10

While Stack Overflow employs a good number of anti-spam measures, some spammers are bypassing them on a daily basis. The Smoke Detector seems to be doing a good job of identifying these for manual closing, but the spammer just keeps on hammering the site. As a regular user, what more can I do to persuade them to stop, beyond trivially flagging the individual posts as spam?

This question is about a recent incident, but I am looking for answers about how to respond in the general case.

  • 48
    Sigh. If you pay a lot of attention to a smoke detector then you are going to find a lot of brush fires. That does not mean there are too many fires. Spam is not a problem at SO, tens of thousands of hands make light work and they don't need a detector. I personally rarely have to delete spam. Maybe that means your detector works well, but hey, don't hog it all for yourself, deleting spam is fun. And for crissake, never respond to a spammer. That tells him that the spam is getting read, encouraging him to post more of it. – Hans Passant Aug 17 '16 at 12:09
  • 2
    @HansPassant Thanks, I'll emphasize that in my answer. I hope we agree that fixing the root cause would be a lot more satisfying than hiding the problem. – tripleee Aug 17 '16 at 12:11
  • 36
    There is one simple answer: flag it. That's it. There is no need for the hundreds of words in your actual answer below. And this coming from someone that incessantly writes TL;DR answers! – Cody Gray Aug 17 '16 at 14:38
  • The TL;DR comes from having Meta posts voted into oblivion by people who would only read the first three sentences. I've updated the question to clarify that I mean beyond trivial flagging, though this update comes kind of late. I apologize for not being clear about this in the first place. – tripleee Aug 17 '16 at 16:22
  • 1
    Cody Gray's comment should be the answer. Flag it and walk away. – TecBrat Aug 17 '16 at 17:57
  • 3
    I'm a bit baffled. If you don't want to do more about spam that's fine, but you seem to be saying that those who want to do something more than just the routine filtering should not. That's frankly irresponsible. – tripleee Aug 18 '16 at 5:52
  • 7
    Well, the whole point, though, is that flagging the spam is only "trivial" in that it requires minimal exertion on the part of the spammer. The system, however, has a lot of smarts in how it handles spam flags. The whole point is that you really don't need to do anything more. And shouldn't have to---if you have some ideas on how to make the system smarter, propose them as feature requests for the team. Not things the end user should have to do. – Cody Gray Aug 18 '16 at 10:39
  • The question is not about what you need or have to do. I agree that the title might suggest otherwise but am hesitant to change it at this point. – tripleee Aug 18 '16 at 10:44
  • I should perhaps also explain that this came out as a tangent of a discussion in chat about what additional actions the system, or we as users, could take against spammers. This is not about automation (though if we could automate this, it would be grand, of course); it's about what actions make sense, and (implicitly) which actions don't. – tripleee Aug 18 '16 at 10:45
  • 3
    I highly doubt Cody has some exterior motivation or an agenda to push. These comments are simply suggesting to you that all you need to do is flag -- it is not your job to report spam domains or anything else. If you really want to, you can, but the benefit of it is probably small and I wouldn't suggest wasting your time that way. – hichris123 Aug 18 '16 at 10:50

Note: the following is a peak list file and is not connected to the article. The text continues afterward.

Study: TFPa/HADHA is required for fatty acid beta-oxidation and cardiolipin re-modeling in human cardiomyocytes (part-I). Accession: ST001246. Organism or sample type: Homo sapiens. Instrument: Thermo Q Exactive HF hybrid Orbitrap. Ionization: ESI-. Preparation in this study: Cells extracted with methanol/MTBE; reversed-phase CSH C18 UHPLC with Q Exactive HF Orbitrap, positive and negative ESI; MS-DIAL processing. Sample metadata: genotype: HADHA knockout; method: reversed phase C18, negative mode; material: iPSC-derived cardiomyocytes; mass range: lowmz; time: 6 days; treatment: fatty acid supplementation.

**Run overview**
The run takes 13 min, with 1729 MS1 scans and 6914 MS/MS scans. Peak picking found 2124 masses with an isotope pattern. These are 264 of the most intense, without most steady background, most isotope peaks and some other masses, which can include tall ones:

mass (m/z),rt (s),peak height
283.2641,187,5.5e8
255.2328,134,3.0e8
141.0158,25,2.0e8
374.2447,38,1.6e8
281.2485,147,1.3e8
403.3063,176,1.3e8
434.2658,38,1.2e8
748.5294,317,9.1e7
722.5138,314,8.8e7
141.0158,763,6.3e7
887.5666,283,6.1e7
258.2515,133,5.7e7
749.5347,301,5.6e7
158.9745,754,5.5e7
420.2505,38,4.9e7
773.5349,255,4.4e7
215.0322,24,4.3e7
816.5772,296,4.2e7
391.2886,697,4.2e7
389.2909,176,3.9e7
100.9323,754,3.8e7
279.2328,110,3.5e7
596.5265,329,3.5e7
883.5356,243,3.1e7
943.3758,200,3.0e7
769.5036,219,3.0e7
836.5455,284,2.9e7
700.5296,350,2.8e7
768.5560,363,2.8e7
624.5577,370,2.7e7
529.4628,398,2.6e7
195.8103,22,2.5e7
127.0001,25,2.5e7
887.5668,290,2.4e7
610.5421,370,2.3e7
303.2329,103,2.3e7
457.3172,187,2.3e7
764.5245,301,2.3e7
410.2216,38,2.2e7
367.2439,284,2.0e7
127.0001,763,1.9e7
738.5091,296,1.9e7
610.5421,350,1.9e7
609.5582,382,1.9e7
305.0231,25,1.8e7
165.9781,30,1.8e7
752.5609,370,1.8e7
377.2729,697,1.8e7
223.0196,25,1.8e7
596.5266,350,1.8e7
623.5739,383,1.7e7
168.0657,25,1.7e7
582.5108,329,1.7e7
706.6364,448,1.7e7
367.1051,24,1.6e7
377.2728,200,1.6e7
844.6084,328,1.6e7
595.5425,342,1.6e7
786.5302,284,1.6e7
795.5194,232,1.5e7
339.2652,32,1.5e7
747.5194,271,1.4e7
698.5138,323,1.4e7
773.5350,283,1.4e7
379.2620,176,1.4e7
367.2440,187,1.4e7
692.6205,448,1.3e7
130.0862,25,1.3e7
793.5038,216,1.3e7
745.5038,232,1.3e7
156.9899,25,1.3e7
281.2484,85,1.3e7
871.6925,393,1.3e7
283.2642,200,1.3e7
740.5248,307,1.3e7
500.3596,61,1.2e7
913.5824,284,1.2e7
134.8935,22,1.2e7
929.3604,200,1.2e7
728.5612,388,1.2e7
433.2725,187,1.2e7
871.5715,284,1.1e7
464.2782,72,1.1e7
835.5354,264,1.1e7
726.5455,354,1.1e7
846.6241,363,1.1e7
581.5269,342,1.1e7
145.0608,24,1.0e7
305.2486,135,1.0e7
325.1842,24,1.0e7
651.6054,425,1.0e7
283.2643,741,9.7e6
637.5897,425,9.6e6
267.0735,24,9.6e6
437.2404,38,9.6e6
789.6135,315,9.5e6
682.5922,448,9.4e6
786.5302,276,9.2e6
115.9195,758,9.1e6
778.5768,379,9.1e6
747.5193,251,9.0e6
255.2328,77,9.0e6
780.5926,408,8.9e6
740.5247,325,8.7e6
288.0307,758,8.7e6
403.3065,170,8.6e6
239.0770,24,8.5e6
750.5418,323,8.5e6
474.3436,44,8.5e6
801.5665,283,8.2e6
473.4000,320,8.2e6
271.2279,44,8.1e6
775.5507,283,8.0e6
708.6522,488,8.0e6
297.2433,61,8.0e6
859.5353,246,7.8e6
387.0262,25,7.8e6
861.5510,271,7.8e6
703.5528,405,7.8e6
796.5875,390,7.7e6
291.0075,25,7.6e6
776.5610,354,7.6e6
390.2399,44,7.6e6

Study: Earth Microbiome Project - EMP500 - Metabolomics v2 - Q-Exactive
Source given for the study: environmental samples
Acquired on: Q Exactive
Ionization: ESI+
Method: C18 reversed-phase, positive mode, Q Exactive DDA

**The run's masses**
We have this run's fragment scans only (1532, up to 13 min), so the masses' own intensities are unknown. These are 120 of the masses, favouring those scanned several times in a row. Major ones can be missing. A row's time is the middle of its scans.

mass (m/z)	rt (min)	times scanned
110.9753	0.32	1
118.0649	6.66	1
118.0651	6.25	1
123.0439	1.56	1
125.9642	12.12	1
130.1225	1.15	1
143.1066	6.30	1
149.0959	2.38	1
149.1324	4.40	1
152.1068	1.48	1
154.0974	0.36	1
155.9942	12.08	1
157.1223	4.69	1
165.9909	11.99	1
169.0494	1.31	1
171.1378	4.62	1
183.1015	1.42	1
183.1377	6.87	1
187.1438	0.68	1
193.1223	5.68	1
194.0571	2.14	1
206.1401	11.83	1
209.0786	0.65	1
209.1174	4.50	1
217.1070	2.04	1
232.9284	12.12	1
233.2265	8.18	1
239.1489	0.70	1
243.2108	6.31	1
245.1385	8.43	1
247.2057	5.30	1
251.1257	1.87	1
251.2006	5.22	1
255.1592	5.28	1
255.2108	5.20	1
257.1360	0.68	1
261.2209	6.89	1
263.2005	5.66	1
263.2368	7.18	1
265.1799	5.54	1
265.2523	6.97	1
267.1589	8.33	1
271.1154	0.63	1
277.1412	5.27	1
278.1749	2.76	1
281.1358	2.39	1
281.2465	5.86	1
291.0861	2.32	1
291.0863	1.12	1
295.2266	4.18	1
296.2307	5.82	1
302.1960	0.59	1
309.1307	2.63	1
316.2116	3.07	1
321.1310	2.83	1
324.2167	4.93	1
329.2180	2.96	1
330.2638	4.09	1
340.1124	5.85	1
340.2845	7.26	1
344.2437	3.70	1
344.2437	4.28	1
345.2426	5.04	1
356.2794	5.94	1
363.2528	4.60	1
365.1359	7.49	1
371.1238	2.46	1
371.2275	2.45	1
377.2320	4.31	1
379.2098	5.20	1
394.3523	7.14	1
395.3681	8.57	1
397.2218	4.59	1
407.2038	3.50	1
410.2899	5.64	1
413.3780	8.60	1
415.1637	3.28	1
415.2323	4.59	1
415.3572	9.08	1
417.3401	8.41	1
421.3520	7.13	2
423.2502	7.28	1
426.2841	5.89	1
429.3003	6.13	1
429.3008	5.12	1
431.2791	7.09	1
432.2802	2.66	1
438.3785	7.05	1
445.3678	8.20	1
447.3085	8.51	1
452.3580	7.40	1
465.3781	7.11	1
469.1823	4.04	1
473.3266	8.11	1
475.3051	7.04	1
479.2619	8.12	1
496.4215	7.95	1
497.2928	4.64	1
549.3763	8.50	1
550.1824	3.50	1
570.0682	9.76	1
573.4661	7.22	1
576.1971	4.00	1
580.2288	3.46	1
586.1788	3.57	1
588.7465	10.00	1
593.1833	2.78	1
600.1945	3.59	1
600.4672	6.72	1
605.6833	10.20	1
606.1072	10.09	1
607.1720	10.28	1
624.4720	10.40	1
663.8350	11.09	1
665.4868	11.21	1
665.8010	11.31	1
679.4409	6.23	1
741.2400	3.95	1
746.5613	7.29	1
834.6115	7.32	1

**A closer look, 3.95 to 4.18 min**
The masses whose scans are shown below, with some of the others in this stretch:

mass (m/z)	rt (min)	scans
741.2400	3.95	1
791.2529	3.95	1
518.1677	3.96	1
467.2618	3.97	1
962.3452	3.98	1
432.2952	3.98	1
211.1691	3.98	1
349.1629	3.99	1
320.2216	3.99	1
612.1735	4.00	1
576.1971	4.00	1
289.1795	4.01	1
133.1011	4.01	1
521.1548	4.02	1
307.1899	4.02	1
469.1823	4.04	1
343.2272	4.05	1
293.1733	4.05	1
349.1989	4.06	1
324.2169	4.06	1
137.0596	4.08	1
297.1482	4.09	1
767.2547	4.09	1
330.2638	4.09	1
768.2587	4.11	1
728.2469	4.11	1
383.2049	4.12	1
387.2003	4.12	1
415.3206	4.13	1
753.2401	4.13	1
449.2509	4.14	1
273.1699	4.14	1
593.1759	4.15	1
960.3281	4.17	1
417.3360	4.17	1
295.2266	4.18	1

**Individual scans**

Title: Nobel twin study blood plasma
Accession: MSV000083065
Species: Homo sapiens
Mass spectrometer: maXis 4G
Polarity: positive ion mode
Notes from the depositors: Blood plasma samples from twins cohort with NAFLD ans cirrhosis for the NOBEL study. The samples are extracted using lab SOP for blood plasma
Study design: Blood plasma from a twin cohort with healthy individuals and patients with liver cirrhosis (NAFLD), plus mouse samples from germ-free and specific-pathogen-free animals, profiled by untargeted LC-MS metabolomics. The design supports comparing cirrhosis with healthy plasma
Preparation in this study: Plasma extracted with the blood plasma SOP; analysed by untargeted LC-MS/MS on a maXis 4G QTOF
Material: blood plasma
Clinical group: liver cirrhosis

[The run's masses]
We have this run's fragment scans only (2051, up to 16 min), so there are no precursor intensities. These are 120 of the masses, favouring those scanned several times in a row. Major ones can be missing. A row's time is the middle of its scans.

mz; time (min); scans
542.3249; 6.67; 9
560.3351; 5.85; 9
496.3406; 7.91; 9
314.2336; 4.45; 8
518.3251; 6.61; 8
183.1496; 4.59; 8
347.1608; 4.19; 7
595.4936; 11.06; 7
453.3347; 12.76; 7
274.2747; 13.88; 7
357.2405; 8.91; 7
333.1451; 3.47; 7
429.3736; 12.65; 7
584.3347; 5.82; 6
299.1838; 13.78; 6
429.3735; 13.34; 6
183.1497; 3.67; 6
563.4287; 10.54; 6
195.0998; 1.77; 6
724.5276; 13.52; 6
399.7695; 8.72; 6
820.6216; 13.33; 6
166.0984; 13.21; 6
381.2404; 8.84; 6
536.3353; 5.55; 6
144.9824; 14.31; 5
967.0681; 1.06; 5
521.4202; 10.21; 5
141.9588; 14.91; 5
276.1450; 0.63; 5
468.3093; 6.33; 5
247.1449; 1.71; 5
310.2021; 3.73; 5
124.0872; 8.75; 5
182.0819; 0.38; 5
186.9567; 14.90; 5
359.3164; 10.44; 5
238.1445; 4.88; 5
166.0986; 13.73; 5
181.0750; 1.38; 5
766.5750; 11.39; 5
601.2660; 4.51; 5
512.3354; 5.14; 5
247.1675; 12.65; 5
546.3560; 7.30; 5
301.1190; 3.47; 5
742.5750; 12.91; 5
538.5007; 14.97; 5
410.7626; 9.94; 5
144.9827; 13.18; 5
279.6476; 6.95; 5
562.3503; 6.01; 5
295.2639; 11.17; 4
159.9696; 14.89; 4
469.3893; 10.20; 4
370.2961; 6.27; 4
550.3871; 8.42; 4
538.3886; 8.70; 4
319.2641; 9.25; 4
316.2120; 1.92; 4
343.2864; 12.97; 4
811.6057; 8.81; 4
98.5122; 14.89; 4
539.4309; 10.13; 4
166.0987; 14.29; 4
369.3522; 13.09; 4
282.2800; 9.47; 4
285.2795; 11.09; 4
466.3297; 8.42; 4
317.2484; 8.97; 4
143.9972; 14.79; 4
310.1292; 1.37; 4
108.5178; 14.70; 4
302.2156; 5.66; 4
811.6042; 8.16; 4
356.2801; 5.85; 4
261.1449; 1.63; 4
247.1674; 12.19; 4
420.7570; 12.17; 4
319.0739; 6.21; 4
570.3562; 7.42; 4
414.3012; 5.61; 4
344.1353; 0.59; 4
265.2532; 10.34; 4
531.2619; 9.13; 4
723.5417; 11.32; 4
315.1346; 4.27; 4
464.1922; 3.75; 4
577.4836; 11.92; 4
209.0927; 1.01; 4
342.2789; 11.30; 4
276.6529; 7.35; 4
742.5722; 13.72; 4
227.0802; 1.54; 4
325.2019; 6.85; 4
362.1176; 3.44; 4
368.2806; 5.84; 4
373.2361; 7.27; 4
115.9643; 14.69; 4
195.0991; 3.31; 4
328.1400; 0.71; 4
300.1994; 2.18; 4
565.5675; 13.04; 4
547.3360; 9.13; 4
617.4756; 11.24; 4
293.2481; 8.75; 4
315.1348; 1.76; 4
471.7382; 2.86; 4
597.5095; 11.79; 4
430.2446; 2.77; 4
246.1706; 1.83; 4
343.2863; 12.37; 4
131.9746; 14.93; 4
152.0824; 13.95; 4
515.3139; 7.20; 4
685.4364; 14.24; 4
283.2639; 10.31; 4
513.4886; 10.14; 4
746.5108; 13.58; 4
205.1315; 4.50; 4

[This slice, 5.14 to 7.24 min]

• 1
    @HansPassant SE has effective spam filters and catches 99% of the spam attempting to hit the sites. Smoke Detector catches (I think a higher percentage >99%) of the remaining 1% of spam that makes it to the site. I am a believer that all the community should be included in flagging spam and removing it from the site. After all that is what the flags are for. You're right it's very therapeutic flagging and helping to delete crap off the site. ;) – Yvette Colomb Aug 18 '16 at 11:19
  • 8
    Yes, I am making a point. And not particularly subtly. I think your suggestions here are misleading and a waste of time. People on Meta who search for "what to do with spam" will come across this, become overwhelmed, and fail to do what they really should be doing. A detailed exploration of how spam comes to be, what spammers motivations are, and how to root it out at the source is not specific to Stack Overflow and is therefore off-topic on Meta. It belongs somewhere else, like Webmasters or SF or SU. This Q&A is not useful. If the spam detection system can be improved, let's do that instead. – Cody Gray Aug 18 '16 at 11:37
  • 1
    @CodyGray I agree flag flag flag and make it known for people to do so meta.stackoverflow.com/questions/327636/… Also SE is always looking at ways to improve anti spam measures – Yvette Colomb Aug 18 '16 at 11:47
  • 3
    The title does not well describe the content of this post. – jpmc26 Aug 18 '16 at 19:06
  • 1
    @Yvette Thanks; updated. With that change, I'm afraid I will also move the accept to my own answer, since yours now is somewhat tangential. – tripleee Aug 21 '16 at 9:40
32

On average, SE catches 99% of the spam before it hits the sites, Smoke Detector catches the bulk of the spam that then does make it to the sites.

Angussidney reports

around 7% of all identified spam has to be reported manually, 93% is caught by Smokey

There are many people who sit in Charcoal HQ just for the love of flagging spam.

SE is continually looking at ways to improve spam detection and there is a vague possibility of incorporating smoke detector into this.

A quote from Pops